7 environments. Our software only approach is layered on the MAC- no changes need to be made to the existing IEEE standard. Other driving factors that influenced our approach to beacon alignment and channel time allocation include: Robust Operation In addition to addressing beacon alignment and judicious channel time allocation issues, the system must be demonstrably robust, stable and scalable. Mobility is essential in personal area networks: both PNC and devices are moving and causing interference. Beacons could be affecting transmissions in a) beacon time slots b) CAP and c) CTA time slots. In all cases, the system must recover from changes to network topology swiftly and in a stable manner. Interference effects may also be caused by external events e.g. the opening and shutting of doors changes the network topology suddenly. Algorithms that are proactive but not stable will generate unacceptable oscillatory behavior. Hidden Node Problem Fig. 11 is a snap shot from our simulation depicting a 4 node SOP problem. PNC nodes 1 and 5 cannot hear each other but device 2 hears both. Interference from the beacons sent by PNC nodes 1 and 5 can jam transmissions to Device 2 but neither PNC is aware of the other. The PNCs therefore need to be made aware of each other s existence for both beacon alignment and coordination of channel time allocations. In our approach, the intermediary Device 2 performs this function on hearing both PNCs transmit a heartbeat. This is a retransmission of ASIE based information included in PNC beacons intended for use by other PNCs. The intermediary device also ensures that the handshaking between the two PNCs is performed in a stable manner. Mesh Networking The first applications of personal area networking, such as USB wire replacements, may not require mesh networking, but there is general consensus in the industry that mesh networking is needed to address the range limitations of UWB and in order to manage complex interactions between multiple piconets. Mesh networking is also desirable where transmit power control is required, especially for battery operated devices. With a mesh in place, devices may route, at lower power, through nearby devices, as opposed to using more power to reach devices directly. DYNAMIC BEACON ALIGNMENT Referring to Fig. 11, Node 1 and Node 4 do not hear each other, but cannot transmit without restriction because Node 3 is in hearing distance from both of them. Conversely, Nodes 4 and 5 can transmit simultaneously as they do not have any common node in their reachable list of neighbors. One approach to determining when beacons can be transmitted simultaneously is to apply set theory in determining if there is a NULL set of common reachable nodes. For example, Nodes 4 and 5 have no common nodes in their reachable list. Hence they can transmit at the same time as shown. We have implemented one such approach. When PNC Nodes do have nodes in common in their reachable list then simultaneous transmission is not permissible, and beacon transmission must be staggered as shown in Fig. 11. Node 7 sends its beacon a short time after the beacon from Node 5 has concluded. Set theory may aid us in determining which beacons need to be staggered. However, how do PNC nodes know that they need to stagger their beacons when they cannot hear each other? Consider the case for PNC node 7. It cannot hear any of the other PNC nodes. How can it determine what a safe beacon alignment slot should be? One means available is to help PNC node 7 align its beacon is through a re-transmission of beacon information by a device node (Node 6 in Fig. 11) that hears Node 7 s beacon and apprises it of its surroundings. As such, this device acts as an intermediary or repeater node on behalf of the PNC node it belongs to. We refer to this re-transmission as a heartbeat. Heartbeats are thus re-transmissions sent by devices while PNCs sent beacons. Both heartbeats and beacons use ASIE information elements to relay information needed to perform beacon alignment. Appendix A shows the protocol used. While devices generally send heartbeats on a periodic basis they also send a heart beat if they hear a request for information on its surroundings (e.g. Where am I? Who are my neighbors? ) When it hears such a request the device will relay the last beacon information it received from its PNC. The beacon information, contained in ASIE information elements, informs the new PNC of other PNCs that the device s PNC knows of and it provides information on the current ordering of the PNC beacons. For example, Device 6 will relay the followi ng information to Node 7: I am Device 6 and I belong to PNC node 1. I can also hear PNC Node 5. PNC node 1 belongs to a logical piconet- a family of aligned piconets. There are 3 piconets currently in this family and two beacon slots The beacon slot order of PNC node 1 is 1 of 2; That of PNC Nodes 4 and 5 is 2 of 2. (Node 7 has not yet joined). Based in this information, Node 7 has limited options. It cannot take a used beacon slot such as 1 or 2 because device 6 can hear both node 1 and node 5 that use beacon slots 1 and 2 respectively. It must therefore request a new beacon slot, which when granted, places its beacon alignment position as shown in Fig. 11. For more information on our approach to dynamic beacon alignment please see: Submission Page 7 Francis dacosta, Meshdynamics 7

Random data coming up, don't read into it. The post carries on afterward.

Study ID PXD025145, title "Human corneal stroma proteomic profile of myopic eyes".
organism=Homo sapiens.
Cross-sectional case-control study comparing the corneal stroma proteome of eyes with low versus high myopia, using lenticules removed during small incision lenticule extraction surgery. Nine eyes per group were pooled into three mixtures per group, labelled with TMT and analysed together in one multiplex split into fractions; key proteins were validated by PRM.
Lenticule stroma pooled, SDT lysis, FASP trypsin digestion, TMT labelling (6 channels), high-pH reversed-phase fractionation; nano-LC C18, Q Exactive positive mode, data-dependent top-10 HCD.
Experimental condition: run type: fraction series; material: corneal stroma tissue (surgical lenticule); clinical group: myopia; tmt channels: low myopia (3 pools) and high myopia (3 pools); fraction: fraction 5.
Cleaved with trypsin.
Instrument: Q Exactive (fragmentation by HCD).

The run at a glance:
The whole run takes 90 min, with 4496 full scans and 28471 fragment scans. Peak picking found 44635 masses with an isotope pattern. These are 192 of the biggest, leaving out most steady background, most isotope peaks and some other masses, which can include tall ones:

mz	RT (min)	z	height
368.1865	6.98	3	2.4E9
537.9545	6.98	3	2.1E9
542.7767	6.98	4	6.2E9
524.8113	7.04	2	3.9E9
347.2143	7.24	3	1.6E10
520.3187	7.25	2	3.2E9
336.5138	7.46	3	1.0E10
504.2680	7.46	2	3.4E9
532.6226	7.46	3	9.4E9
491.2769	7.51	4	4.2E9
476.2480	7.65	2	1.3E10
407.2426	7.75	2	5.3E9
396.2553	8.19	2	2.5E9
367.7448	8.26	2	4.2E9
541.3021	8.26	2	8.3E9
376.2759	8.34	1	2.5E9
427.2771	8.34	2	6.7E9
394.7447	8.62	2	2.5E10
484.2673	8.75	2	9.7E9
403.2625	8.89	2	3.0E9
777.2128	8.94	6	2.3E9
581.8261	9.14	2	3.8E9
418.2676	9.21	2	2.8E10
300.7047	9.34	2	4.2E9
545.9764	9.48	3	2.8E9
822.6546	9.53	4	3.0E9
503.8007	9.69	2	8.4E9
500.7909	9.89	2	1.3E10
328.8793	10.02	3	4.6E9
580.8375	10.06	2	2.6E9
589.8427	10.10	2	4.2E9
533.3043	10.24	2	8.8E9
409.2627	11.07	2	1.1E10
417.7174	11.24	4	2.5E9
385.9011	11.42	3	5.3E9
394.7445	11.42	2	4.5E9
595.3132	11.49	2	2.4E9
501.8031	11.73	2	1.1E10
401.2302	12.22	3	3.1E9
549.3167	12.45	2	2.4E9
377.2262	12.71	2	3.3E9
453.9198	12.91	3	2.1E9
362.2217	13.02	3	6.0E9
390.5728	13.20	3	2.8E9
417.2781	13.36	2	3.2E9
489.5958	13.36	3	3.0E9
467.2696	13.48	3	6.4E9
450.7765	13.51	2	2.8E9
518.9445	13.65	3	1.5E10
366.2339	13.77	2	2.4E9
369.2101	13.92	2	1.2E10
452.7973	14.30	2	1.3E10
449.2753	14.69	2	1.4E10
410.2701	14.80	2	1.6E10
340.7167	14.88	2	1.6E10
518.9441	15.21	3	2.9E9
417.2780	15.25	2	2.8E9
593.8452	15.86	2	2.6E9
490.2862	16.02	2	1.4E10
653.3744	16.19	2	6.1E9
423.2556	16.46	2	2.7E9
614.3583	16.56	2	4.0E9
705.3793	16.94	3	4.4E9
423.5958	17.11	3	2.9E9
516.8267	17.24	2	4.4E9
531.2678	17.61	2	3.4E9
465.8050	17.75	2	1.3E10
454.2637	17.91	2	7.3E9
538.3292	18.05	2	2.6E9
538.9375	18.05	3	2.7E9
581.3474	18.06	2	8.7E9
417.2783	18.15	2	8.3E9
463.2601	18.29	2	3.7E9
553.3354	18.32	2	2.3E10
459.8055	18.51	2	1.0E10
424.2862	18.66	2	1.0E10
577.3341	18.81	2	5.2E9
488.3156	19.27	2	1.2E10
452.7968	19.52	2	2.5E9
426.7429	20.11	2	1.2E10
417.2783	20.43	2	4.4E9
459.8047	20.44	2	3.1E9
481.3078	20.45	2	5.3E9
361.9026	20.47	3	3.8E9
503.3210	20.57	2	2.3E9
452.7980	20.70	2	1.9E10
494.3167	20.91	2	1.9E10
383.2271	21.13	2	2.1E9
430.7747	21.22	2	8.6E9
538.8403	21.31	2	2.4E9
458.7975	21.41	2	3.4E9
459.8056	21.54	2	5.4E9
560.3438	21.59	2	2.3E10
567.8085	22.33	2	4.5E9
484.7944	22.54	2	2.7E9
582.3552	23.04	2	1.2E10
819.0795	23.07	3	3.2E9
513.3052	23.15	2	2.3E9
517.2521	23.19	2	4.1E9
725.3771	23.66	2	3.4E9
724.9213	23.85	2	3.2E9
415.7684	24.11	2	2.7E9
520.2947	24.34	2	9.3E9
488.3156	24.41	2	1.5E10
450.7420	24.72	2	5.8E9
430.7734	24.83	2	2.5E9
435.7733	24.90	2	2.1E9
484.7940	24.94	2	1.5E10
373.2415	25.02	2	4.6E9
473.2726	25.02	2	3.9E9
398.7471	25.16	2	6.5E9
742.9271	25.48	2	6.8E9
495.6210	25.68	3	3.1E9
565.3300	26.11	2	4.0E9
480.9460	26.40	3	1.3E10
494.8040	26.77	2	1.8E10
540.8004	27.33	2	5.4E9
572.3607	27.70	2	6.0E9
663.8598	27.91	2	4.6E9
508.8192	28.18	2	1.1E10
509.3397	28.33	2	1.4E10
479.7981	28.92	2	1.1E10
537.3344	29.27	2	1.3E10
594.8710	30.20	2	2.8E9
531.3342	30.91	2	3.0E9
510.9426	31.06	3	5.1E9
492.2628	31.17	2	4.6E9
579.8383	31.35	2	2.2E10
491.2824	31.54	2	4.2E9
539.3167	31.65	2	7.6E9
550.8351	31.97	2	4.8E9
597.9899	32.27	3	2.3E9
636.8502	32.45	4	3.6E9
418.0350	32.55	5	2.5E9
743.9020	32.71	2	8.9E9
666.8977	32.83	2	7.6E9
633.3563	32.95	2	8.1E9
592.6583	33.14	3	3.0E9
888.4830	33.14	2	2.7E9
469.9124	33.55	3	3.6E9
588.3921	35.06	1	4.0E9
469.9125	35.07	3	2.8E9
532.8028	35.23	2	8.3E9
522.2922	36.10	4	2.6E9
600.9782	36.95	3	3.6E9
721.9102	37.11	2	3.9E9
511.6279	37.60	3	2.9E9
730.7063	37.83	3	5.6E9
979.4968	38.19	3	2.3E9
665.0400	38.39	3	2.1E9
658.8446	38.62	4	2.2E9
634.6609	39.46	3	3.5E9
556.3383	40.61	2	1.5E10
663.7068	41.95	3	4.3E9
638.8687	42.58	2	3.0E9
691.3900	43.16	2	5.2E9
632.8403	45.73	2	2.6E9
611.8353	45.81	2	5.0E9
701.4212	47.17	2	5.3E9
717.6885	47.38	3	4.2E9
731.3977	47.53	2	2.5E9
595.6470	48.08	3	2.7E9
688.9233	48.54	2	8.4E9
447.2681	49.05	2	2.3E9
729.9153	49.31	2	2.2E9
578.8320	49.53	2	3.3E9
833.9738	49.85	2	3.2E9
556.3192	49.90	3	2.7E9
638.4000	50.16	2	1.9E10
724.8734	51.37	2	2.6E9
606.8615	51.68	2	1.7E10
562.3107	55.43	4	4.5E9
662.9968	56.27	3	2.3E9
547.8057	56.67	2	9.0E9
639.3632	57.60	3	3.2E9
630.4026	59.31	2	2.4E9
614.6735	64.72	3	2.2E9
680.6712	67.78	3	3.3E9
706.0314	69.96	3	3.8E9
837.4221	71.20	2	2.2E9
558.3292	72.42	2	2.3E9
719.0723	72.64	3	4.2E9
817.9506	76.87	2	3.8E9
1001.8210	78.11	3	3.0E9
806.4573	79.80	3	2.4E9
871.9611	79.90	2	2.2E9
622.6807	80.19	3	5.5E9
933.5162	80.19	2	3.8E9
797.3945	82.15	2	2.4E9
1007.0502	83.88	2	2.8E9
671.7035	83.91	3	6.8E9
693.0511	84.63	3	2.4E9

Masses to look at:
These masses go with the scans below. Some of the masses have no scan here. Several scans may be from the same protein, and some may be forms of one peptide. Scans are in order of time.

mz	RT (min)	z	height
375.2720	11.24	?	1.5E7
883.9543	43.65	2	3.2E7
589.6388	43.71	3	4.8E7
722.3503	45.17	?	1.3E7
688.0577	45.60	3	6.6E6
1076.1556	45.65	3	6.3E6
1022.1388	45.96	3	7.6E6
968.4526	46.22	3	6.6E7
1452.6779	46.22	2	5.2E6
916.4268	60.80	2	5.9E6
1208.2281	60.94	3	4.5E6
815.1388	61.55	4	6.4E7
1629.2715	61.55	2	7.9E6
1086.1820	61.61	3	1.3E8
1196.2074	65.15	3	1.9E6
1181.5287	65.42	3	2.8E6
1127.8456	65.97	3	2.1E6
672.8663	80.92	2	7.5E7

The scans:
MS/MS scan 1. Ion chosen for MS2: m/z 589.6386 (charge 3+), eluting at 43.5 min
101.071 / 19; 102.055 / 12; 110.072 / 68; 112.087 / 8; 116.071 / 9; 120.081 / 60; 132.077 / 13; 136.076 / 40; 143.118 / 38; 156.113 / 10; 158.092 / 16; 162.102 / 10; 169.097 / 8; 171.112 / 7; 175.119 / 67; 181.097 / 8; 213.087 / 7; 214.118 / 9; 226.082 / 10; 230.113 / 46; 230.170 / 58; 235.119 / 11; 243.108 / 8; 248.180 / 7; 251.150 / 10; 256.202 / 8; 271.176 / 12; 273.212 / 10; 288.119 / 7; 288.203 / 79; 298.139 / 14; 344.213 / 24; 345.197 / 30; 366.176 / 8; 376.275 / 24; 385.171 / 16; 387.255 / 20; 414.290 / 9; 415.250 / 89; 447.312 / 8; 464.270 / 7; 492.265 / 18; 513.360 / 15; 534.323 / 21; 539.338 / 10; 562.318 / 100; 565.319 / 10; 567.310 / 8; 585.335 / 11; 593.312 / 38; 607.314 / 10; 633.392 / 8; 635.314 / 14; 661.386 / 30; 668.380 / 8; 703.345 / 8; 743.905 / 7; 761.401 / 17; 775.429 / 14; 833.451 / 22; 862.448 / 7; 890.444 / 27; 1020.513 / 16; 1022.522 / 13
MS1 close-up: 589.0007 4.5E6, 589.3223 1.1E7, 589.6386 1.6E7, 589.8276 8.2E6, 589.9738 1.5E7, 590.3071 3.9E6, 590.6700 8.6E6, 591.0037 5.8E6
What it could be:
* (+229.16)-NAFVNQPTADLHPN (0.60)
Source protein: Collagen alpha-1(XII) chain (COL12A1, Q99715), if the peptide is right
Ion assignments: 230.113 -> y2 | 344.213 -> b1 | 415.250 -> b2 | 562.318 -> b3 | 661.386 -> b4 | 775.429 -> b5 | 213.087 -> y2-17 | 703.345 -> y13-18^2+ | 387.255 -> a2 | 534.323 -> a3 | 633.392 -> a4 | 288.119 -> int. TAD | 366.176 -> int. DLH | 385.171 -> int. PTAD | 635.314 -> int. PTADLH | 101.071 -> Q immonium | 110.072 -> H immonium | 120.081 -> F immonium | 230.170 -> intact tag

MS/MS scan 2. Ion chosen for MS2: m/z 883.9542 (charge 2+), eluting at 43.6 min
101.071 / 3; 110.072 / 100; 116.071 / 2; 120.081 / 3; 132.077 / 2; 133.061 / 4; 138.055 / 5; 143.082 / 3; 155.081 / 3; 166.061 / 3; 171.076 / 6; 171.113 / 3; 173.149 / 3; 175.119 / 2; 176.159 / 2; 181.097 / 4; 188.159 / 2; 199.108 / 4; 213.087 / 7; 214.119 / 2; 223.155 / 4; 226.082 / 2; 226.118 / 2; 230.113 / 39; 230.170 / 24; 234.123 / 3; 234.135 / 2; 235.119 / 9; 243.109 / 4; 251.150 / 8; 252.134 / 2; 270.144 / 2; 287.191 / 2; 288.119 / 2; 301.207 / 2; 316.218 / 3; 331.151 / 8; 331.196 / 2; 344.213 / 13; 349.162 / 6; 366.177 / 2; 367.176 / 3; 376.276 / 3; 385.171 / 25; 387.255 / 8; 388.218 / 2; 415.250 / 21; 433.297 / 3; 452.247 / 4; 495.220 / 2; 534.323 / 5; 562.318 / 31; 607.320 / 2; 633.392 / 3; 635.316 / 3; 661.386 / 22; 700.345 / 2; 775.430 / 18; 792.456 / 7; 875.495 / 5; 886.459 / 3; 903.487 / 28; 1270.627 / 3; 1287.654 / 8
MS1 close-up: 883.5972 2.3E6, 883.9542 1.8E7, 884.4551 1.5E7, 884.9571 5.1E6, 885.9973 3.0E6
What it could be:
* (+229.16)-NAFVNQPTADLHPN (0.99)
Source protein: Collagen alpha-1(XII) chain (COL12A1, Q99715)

8 Fig. 11: Dynamic Beacon Alignment in Simultaneously Operating Piconets DYNAMIC CTA PERIOD ALLOCATION Figs. 12 and 13 show two strategies for CAP alignment. Both strategies make the secondary PNC (node 7) begin its superframe SIFS time units after the completion of the primary PNC s beacon. The SIFS wait ensures that Node 7 will get access to the medium before other devices - as they would normally wait for BIFS time units. Fig. 12. Staggered but equal CAP for nodes 1,7 In Fig. 12, the CAP duration for both Nodes 1 and Node 7 is unchanged. Since the CAP of Node 7 interferes with CTA period o f Node 1, some time slots may need to be marked private or be added to the CAP for node 1. After the completion of Node 7 s CAP, both Node 1 and Node 7 begin their CTA Period. Fig. 13. Alignment of CTA Period for Nodes 1,7 In Fig. 13, the CAP duration for Node 7 is reduced so that its CAP end is aligned with Node 1 s CAP end, after which both nodes begin their CTA periods. By the same token, Node 1 could have also increased its CAP duration so that its end is aligned with Node 7 s CAP end. In this case Node 1 does not need to mark its first two CTA slots as private. Submission Page 8 Francis dacosta, Meshdynamics 8

9 The two methods for CAP alignment depicted above are two approaches to allocating time slots ensuring that devices can talk with each other in specific time slots without stepping on each others toes. Both strategies need to be supported, based on the situation. For example, if the CAP is not being used or there are many devices requiring the CTA allocations, this would favor reducing the CAP over overlapping CAP and CTA - which results in two slots in Node 1 becoming unusable. Conversely, if applications require more CAP than CTA, this drives the algorithms towards favoring Fig. 12 over Fig. 13. The point being made is that the system must be adaptive: brute force algorithms are inappropriate. Consider the case where there are five Piconets in the same vicinity. If the choice is to align the CTA periods always it will result in progressive deterioration of CAP bandwidth for each PNC. The converse as shown in Fig. 12, will result in reduced bandwidth for the CTA period. Clearly, neither approach is a one size fits all. A patent pending approach developed and implemented by us provides configurable parameters for managing CAP and CTA periods, based on application requirements. The CTA allocation system is driven by these parameters to make time slot assignments optimally. FOR MORE INFORMATION For more information or to arrange for live demonstrations: Submission Page 9 Francis dacosta, Meshdynamics 9